Mysterious children’s illness with potential links to COVID-19 arrives in S. Korea
SEOUL — The first suspected cases of a rare inflammatory disease striking children and young adults have been reported in South Korea, according to health authorities, who issued special warnings as preschools and primary schools are set to resume in-person classes starting Wednesday.
Korea Centers for Disease Control and Prevention’s Deputy Director Kwon Jun-wook said in a press briefing Tuesday that two pediatric patients are suspected of having the little-known condition, now called multisystem inflammatory syndrome or MIS-C.
One of them fits the preliminary case definition developed by the World Health Organization, he said.
Pediatric infectious disease specialist Dr. Eun Byeong-wook of Nowon Eulji University Hospital in northern Seoul said in a phone interview that the inflammatory syndrome mainly observed in children was accompanied by Kawasaki disease-like symptoms such as rashes and fever.
But there were other symptoms not observed in Kawasaki disease such as a drop in blood pressure, slowed cardiac contractions and sometimes toxic shock, he said.
Patients would be given anti-inflammatory drugs, including immunoglobulin injections and steroids.
Eun said the syndrome’s links to COVID-19 were still being investigated.
The WHO’s scientific brief, dated May 15, says that while the full spectrum of the syndrome is not yet clear, “Initial hypotheses are that this syndrome may be related to COVID-19.”
None of the 788 coronavirus cases in patients under 19 here have been severe so far, according to Eun.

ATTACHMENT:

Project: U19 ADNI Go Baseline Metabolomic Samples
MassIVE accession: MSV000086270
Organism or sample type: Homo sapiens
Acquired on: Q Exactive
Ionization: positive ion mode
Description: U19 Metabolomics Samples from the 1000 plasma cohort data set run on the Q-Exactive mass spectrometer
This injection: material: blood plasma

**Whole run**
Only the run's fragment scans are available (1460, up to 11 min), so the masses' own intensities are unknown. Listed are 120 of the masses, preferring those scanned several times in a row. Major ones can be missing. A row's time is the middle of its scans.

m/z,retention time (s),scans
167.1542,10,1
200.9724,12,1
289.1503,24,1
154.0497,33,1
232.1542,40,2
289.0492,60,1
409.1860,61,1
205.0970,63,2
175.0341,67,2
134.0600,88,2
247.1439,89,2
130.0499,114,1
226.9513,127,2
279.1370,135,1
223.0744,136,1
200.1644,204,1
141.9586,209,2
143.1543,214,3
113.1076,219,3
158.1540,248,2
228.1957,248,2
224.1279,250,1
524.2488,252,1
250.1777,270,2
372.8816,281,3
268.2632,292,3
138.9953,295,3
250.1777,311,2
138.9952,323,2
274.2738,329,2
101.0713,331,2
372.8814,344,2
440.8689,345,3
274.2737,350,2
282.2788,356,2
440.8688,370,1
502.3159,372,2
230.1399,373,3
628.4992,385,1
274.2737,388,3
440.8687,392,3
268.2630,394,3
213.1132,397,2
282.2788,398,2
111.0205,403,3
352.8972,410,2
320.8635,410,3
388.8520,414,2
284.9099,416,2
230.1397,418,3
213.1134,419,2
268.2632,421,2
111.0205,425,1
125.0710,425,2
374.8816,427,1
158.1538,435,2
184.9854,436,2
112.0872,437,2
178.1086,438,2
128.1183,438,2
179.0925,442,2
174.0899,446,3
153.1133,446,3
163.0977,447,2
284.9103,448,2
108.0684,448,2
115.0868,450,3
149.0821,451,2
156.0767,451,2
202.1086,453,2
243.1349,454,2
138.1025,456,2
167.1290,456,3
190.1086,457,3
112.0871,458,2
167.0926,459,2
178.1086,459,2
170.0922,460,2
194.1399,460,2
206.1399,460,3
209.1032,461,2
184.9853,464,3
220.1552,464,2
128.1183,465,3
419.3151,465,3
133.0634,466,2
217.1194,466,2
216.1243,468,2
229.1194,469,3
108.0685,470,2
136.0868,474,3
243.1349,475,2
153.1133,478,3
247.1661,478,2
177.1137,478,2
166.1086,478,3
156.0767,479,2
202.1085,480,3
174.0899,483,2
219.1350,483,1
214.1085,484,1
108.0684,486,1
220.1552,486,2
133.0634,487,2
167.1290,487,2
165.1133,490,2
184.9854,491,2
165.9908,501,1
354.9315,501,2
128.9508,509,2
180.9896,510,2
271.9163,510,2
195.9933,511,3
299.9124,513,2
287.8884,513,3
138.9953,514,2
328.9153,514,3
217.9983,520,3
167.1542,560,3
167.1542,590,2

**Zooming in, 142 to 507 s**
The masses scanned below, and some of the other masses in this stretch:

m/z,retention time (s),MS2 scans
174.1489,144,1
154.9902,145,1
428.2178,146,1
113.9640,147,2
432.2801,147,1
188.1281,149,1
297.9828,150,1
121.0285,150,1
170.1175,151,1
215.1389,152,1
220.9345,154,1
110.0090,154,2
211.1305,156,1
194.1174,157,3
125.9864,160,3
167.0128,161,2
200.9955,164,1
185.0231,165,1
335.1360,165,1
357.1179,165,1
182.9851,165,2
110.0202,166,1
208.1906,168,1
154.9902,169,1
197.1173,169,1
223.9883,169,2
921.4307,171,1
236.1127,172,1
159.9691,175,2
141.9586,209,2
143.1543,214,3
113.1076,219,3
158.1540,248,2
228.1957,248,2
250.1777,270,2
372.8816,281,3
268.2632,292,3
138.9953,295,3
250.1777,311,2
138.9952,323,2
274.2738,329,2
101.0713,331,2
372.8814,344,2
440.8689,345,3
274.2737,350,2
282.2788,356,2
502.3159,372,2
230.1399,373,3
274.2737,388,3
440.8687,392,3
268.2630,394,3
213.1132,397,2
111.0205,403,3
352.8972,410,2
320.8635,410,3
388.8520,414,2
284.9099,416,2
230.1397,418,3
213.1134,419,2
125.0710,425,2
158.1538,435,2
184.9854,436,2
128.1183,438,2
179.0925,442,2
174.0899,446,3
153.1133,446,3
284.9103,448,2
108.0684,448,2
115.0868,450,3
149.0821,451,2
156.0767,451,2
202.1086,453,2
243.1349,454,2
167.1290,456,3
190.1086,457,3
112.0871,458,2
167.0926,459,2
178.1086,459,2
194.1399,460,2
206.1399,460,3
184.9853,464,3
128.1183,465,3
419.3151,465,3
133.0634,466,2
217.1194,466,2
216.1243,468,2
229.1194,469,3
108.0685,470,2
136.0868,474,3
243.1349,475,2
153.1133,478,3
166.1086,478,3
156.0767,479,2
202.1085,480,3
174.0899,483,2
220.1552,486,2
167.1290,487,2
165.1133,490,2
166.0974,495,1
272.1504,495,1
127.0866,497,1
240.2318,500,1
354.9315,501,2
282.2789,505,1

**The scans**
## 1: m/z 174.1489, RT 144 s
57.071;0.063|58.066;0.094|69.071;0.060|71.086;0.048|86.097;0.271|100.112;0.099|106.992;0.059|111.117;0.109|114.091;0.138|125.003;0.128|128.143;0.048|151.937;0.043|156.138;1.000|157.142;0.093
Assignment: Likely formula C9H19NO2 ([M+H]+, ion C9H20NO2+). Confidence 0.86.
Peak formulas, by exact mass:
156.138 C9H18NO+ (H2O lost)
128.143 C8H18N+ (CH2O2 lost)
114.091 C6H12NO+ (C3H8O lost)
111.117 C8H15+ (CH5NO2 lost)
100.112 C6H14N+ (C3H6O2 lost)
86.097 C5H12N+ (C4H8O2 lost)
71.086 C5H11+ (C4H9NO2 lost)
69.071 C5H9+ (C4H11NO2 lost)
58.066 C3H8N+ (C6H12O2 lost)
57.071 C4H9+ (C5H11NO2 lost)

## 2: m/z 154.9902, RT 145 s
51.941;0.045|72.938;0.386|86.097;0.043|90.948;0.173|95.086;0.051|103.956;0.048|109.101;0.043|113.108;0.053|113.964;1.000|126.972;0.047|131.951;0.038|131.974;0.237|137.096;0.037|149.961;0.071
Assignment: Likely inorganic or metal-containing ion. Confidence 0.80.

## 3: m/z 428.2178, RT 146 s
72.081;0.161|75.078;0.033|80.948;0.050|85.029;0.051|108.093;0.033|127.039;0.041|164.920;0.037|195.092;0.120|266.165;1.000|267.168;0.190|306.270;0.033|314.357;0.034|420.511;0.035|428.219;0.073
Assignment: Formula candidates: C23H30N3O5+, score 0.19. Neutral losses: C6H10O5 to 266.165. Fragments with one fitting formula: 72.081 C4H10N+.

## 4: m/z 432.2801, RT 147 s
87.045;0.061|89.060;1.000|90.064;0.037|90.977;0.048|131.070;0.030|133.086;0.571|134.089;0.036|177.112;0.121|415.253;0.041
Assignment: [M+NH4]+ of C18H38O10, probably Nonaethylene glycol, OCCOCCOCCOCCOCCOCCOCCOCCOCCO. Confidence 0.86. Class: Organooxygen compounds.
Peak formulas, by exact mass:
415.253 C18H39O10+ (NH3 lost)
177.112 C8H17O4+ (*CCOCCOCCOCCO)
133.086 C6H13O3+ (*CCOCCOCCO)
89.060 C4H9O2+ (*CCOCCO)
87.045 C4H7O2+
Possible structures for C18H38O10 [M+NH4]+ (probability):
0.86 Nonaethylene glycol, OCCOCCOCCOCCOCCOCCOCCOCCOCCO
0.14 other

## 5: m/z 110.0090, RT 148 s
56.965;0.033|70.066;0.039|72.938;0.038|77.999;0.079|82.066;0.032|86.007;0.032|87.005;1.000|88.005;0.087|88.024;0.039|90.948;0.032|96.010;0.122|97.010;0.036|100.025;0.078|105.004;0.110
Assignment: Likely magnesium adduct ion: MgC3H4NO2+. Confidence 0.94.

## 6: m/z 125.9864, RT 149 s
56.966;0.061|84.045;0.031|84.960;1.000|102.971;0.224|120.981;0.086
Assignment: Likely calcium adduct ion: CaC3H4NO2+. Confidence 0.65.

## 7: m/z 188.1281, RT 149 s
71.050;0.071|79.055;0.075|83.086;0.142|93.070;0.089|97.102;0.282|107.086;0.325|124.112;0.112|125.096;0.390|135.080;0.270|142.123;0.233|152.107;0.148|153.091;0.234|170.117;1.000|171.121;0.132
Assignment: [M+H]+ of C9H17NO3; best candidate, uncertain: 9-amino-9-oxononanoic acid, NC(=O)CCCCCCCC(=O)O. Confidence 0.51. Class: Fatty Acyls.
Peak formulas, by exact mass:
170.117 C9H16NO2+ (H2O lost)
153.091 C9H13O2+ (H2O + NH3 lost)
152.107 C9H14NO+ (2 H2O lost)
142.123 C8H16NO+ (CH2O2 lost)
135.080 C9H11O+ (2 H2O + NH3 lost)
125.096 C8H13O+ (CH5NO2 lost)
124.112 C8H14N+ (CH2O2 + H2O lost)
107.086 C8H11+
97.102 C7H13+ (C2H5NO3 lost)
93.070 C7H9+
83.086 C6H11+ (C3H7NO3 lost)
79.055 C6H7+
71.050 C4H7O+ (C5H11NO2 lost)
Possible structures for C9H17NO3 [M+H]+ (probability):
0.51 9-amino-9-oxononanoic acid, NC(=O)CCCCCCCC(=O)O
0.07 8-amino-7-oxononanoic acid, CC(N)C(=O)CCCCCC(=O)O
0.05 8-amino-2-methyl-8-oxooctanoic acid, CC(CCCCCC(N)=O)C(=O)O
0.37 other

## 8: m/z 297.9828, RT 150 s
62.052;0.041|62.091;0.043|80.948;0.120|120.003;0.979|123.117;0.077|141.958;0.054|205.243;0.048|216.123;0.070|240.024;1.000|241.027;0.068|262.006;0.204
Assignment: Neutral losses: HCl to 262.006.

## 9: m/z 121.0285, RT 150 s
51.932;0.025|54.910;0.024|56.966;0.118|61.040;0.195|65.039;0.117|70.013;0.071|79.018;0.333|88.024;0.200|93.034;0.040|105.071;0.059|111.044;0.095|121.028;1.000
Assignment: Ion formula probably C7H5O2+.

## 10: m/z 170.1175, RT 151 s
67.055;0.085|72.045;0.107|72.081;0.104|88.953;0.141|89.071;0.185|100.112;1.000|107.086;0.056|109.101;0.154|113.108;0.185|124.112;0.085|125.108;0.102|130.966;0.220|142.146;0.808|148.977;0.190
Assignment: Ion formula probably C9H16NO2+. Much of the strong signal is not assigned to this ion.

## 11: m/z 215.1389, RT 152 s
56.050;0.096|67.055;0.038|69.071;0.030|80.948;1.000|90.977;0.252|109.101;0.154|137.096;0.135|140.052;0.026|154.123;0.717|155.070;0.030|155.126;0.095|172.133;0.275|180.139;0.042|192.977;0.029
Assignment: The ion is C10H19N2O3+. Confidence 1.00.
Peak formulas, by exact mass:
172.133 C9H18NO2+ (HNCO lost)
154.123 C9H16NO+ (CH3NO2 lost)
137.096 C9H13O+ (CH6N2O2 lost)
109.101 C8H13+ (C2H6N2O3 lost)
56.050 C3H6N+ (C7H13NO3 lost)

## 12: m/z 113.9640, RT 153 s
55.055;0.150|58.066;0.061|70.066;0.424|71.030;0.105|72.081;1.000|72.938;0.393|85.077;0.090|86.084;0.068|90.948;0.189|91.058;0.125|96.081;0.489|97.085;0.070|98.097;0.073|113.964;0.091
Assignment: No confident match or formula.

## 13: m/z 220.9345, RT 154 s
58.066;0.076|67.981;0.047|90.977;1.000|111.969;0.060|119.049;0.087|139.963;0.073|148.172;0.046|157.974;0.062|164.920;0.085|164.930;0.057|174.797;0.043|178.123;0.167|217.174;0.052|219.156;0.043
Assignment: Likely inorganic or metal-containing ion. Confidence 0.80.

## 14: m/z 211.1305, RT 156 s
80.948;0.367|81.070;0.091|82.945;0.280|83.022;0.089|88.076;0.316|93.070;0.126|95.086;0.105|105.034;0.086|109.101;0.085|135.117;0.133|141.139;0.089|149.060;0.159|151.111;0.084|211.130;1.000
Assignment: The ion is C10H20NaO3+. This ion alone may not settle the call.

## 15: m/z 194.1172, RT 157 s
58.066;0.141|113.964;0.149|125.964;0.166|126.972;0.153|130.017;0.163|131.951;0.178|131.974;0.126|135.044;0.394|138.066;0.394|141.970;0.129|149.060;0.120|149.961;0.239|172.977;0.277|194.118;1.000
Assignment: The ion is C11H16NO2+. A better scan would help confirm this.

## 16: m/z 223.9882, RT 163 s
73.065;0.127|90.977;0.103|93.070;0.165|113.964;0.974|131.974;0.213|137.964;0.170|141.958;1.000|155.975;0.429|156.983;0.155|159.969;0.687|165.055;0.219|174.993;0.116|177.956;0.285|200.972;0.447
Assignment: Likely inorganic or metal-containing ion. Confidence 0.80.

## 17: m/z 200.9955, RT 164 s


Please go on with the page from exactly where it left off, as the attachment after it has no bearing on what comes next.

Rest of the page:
The spread of the novel coronavirus, which causes the respiratory disease COVID-19, is continuing in Korea with sporadic outbreaks, with the daily tally of new infections recording 19 on Monday.
Since the first case was reported Jan. 20, 839,475 people had been tested as of Tuesday, 11,225 of whom were confirmed to have the coronavirus.
Minister of Health and Welfare Park Neung-hoo said in a Tuesday meeting of the Central Disaster Management Headquarters that additional measures would be taken to boost coronavirus protection for some 390,000 undocumented immigrants who may not be getting medical help.
“To stem transmission within communities, disease control systems should not leave anyone behind — especially those who are most vulnerable,” he said.
The minister once again warned against visiting high-risk settings such as bars and karaoke lounges, which have recently emerged as sites of fresh outbreaks.
On May 6, when the government relaxed its physical distancing guidance, a 29-year-old man with COVID-19 was found to have visited nightclubs in Itaewon, central Seoul, while still contagious.
Health officials have tested 41,340 people with ties to the nightclubs and confirmed that 118 had contracted the disease. A further 272 are undergoing testing.
In Incheon, a city northwest of Seoul, 66 high schools slated to reopen May 20 have had to postpone reopening as two students came down with the coronavirus after visiting karaoke facilities.
Amid the scramble to trace the source of the infections, health officials report difficulties in identifying those who have had virus exposure and tracing their contacts due to false accounts and incomplete registries.
In response, the government said businesses and other establishments deemed to carry high risks of contagion are required to keep a digitized log of all visitors starting early next month.
“Our best line of defense remains keeping good hygiene, wearing face masks in public spaces and exercising caution when socializing,” said Kwon of the KCDC.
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